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RhodeWorks now law

Providence Business News

PROVIDENCE – RhodeWorks, Gov. Gina M. Raimondo’s truck toll plan to improve the state’s deteriorating bridges and roads, is now law.

The plan, which will levy tolls on only large, commercial trucks, cleared the final hurdle Thursday with a Senate vote of 25 to 12 in favor of the plan. On Wednesday, the House of Representatives approved the bill, 52 to 21, then again on Thursday to approve the Senate bill, 50 to 18.

The legislation, according to a news release from the R.I. General Assembly, will repair more than 150 structurally deficient bridges and make repairs to another 500 bridges to prevent them from becoming deficient, bringing 90 percent of the state’s bridges into structural sufficiency by 2024.

Raimondo said RhodeWorks will add thousands of jobs in Rhode Island, improve the safety of roads and make the state more attractive for businesses to grow.

Senate President M. Teresa Paiva Weed said RhodeWorks has been “months in the making,” and that public debate helped shape the plan.

“RhodeWorks is an investment that will fix Rhode Island’s roads and bridges, put Rhode Islanders to work and save taxpayers money. It is a reasonable solution that asks those who put the most wear and tear on our transportation infrastructure to contribute to its repair and upkeep, including those from out-of-state who otherwise wouldn’t contribute at all. It’s fair to Rhode Island taxpayers and will give us a sustainable source of income to finally maintain our roads and bridges properly, for the safety of those who use them and to make Rhode Island more attractive to growing businesses,” she said.

House Speaker Nicholas A. Mattiello said Rhode Island has the “worst bridges, roads and overpasses in America, and this plan will fix hundreds of them before an emergency occurs.”

“We have vastly improved the legislation since it was first introduced last spring, cutting the rate of borrowing in half and dramatically reducing the interest rate on the bonding, while inserting language to ensure that truck tolls will never be extended to other vehicles without voter approval,” Mattiello said.

However, Christopher J. Maxwell, Rhode Island Trucking Association president, said Friday that his 500-member group still opposes RhodeWorks, and “the battle is far from over.”

“A lawsuit [challenging the plan’s legality] is coming no doubt, from a party probably much larger than the Rhode Island Trucking Association,” Maxwell said.

While Maxwell said it was a “long and very constructive debate,” he said the association feels there was “quite a bit of misinformation and quite a few violations of commerce on many fronts.”

Maxwell said RhodeWorks is “perverting the interstate.” He said it discriminates a class of vehicles and questioned how truck access to secondary roads could be denied.

“We don’t own the interstate, the federal government does, and the federal government has a say,” Maxwell said.

The plan would place 14 gantries around the state with an average toll of $3 each, with a cap of $20 per day in each direction for any truck crossing the state. Officials say that approximately 60 percent of trucks paying tolls will be from out of state.

The bill was changed substantially since its introduction last year, in part to take advantage of hundreds of millions of federal highway funds garnered by the state’s congressional delegation. Those funds enabled borrowing to be reduced from $600 million to $300 million, and also reduced the state’s interest costs by 65 percent.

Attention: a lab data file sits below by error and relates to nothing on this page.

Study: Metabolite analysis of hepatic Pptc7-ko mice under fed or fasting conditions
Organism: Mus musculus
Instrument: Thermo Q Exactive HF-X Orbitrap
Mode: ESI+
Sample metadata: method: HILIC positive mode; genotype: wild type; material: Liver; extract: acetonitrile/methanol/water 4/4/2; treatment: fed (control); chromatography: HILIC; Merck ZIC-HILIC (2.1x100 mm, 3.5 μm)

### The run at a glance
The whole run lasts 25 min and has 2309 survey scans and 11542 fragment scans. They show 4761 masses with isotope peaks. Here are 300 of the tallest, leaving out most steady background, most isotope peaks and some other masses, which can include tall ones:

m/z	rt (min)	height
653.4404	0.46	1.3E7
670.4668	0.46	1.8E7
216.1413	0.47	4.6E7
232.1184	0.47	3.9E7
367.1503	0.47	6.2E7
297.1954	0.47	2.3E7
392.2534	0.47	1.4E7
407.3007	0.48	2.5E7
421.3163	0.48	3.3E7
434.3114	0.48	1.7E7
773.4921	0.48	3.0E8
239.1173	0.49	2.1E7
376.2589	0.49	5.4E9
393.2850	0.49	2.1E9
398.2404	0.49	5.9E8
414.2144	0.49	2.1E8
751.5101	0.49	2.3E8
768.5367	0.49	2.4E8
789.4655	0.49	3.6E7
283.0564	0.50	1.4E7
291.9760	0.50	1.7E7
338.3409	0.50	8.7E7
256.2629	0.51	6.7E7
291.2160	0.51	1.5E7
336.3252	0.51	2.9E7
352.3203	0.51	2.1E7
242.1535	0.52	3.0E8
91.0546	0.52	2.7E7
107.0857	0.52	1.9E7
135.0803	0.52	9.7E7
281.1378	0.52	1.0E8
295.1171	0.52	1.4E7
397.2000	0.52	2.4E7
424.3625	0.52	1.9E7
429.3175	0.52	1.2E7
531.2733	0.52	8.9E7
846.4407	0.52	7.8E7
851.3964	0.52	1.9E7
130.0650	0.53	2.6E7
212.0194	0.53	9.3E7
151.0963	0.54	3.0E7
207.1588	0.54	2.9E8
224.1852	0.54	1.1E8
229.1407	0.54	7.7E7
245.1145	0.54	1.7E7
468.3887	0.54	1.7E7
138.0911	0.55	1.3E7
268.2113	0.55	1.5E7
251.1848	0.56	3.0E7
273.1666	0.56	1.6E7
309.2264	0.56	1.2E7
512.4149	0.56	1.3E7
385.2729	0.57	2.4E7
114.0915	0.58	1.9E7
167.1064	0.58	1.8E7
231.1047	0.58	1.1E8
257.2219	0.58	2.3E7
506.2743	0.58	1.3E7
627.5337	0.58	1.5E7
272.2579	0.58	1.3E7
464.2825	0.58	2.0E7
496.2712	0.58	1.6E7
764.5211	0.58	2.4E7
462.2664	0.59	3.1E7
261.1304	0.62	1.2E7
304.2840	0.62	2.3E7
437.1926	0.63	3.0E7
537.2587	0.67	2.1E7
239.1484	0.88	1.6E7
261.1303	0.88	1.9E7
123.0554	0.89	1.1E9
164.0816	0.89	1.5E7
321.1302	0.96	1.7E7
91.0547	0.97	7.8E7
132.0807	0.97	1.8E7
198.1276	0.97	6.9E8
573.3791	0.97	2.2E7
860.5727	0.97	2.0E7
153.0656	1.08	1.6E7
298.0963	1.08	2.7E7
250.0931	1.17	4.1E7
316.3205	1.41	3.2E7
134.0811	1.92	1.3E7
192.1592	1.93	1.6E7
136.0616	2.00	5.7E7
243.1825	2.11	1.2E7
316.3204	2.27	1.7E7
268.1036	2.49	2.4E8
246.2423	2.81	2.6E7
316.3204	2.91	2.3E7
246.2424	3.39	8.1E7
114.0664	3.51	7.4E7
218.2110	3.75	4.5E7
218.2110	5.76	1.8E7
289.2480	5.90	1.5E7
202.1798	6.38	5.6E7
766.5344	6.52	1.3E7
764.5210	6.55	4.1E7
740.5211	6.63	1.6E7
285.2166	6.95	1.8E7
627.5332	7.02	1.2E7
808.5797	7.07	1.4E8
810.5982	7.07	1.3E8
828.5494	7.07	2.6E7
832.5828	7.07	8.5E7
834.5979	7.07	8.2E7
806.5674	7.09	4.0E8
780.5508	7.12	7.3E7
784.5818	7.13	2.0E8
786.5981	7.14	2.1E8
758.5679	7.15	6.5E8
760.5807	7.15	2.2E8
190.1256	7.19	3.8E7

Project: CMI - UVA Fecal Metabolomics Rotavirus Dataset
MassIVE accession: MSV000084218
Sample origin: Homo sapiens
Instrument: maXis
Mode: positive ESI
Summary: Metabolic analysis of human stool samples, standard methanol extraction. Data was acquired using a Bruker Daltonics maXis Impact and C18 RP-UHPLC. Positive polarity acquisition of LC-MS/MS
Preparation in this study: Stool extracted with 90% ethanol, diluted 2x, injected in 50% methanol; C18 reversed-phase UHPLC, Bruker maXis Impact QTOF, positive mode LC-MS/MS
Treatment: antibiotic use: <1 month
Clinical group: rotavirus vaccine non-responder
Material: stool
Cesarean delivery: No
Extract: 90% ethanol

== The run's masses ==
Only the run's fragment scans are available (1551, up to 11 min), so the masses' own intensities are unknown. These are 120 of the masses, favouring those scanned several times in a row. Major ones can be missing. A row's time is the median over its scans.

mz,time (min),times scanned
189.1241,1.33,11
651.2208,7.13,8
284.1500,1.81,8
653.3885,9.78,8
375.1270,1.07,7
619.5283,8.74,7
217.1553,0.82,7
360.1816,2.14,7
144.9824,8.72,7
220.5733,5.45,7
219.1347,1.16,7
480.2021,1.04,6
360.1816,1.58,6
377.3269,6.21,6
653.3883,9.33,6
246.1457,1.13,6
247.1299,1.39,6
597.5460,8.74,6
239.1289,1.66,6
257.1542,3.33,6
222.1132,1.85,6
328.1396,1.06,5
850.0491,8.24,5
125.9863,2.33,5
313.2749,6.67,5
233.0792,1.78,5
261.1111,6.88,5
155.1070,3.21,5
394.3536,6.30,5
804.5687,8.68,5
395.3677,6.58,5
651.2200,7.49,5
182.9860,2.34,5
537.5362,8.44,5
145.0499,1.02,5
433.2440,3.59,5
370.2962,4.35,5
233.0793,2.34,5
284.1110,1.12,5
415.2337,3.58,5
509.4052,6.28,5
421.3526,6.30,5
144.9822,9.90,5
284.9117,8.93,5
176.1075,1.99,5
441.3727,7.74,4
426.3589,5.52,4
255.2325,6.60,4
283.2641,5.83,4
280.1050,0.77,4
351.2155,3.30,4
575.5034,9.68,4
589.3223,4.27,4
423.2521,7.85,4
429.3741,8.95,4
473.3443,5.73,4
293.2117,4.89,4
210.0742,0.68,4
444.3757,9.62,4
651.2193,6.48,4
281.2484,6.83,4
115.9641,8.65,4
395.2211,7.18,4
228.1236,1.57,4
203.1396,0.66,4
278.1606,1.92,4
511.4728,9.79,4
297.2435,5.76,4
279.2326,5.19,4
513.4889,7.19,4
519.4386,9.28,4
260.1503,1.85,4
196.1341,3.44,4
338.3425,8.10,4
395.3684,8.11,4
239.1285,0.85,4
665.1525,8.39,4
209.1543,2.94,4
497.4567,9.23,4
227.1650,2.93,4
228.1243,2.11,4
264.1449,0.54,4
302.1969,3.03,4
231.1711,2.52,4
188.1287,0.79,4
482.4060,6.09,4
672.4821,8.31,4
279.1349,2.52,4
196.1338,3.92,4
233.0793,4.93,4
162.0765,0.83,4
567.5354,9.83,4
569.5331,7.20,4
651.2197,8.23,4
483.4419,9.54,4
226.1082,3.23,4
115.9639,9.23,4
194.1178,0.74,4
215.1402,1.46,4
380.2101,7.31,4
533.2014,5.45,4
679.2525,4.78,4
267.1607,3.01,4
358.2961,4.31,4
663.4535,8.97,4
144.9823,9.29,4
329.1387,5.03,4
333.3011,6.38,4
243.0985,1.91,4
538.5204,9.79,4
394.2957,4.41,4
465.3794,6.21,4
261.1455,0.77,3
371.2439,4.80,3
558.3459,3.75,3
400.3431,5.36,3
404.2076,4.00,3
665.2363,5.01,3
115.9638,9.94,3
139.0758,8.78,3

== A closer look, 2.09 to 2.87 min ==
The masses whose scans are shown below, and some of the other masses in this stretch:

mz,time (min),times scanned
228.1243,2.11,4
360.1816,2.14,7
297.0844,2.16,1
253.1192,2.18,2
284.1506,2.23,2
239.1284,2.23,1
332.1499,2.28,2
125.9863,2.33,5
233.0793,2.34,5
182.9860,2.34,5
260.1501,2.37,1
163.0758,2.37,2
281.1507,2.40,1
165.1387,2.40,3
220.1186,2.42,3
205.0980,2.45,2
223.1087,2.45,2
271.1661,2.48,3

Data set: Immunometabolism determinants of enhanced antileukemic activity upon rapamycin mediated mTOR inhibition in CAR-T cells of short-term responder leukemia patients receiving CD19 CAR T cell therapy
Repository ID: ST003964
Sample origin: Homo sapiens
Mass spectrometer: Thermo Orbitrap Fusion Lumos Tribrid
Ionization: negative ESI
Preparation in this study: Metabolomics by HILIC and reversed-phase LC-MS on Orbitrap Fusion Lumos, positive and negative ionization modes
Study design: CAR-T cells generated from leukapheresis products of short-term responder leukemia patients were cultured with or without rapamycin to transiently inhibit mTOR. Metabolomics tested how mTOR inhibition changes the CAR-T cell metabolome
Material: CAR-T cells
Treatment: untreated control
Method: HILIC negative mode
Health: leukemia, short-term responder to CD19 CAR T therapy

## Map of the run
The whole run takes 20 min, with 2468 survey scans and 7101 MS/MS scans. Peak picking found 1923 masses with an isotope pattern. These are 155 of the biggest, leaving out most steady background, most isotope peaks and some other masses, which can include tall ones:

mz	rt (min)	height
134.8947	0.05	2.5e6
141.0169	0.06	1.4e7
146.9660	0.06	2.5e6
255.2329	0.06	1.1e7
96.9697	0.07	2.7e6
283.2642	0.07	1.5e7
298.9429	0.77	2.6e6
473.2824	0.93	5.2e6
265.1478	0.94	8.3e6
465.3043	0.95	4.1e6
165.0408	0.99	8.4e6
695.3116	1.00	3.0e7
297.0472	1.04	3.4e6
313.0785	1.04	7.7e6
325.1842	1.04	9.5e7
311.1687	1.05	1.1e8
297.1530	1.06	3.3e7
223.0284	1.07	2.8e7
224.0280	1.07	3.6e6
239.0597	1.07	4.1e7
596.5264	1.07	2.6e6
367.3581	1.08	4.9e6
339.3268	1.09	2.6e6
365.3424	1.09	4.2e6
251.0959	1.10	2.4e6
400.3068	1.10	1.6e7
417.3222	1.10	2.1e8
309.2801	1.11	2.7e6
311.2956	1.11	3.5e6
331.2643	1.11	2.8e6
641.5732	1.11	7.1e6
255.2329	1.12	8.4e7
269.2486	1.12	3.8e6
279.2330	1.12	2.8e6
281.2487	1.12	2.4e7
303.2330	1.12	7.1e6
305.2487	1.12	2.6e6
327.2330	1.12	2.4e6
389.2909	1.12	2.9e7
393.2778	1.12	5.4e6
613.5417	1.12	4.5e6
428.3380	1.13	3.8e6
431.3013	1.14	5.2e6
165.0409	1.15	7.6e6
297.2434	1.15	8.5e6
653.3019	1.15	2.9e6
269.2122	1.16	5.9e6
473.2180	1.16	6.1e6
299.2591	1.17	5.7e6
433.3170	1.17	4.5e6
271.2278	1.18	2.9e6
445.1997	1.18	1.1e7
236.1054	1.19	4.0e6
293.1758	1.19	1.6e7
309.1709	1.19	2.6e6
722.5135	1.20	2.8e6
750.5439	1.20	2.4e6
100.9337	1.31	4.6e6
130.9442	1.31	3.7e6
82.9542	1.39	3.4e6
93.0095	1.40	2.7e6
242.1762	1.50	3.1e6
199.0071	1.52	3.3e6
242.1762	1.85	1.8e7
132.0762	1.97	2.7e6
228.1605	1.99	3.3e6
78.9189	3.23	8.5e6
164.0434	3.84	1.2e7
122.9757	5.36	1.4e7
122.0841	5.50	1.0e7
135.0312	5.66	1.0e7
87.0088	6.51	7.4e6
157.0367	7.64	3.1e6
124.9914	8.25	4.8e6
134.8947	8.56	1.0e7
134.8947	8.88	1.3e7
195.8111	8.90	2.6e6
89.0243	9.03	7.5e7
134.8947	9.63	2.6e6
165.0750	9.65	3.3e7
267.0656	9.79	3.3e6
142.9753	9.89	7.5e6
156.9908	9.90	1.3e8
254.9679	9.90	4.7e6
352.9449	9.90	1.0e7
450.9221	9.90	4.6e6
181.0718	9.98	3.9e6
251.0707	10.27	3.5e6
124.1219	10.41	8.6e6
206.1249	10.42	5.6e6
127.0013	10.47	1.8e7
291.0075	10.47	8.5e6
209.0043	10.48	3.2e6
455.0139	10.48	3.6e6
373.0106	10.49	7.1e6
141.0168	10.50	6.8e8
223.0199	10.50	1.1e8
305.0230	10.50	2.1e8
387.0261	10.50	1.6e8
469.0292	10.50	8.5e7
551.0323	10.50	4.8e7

Patrick D. Jones, International Bridge, Tunnel and Turnpike Association executive director and CEO, applauded the passage of RhodeWorks, saying that across 35 states, tolling generates more than $14 billion annually in revenue to support nearly 6,000 miles of toll roads.

“With the passage of Rhode Works, the smallest state in the nation has taken the most significant action to address their infrastructure needs with both a reasonable plan and a steady revenue stream to repair and maintain Rhode Island’s deteriorating bridges,” Jones said.

Meanwhile, House Minority Leader Brian C. Newberry wrote to Mattiello Friday asking for a House oversight investigation into the R.I. Department of Transportation and “its tactics with respect to passage of the recent tolling legislation.” Newberry said it has come to his attention that several Democratic House members wrote to their constituents saying they supported the toll legislation because they were fearful RIDOT would retaliate by slowing down or stalling needed repair work on projects in their districts.

“If these members have indeed been pressured it is an outrageous abuse of power by the executive branch,” Newberry wrote.

Joy Fox, spokeswoman for Raimondo, wrote in an email, “These accusations don’t even make sense. The State Planning Council - not RIDOT - makes final infrastructure project planning decisions. And the data-driven decisions are made via a thorough, transparent and public process.”

“RIDOT and State Planning have been engaged in a months-long process, and a draft 10-year plan has been available on DOT’s website for months ... [the] plan was created using a data-driven asset management approach, which aims to minimize overall spending while bringing our transportation infrastructure into a state of good repair. The State Planning Council - not RIDOT - will ultimately vote on the final transportation plan after completing its rigorous and open public process,” Fox said.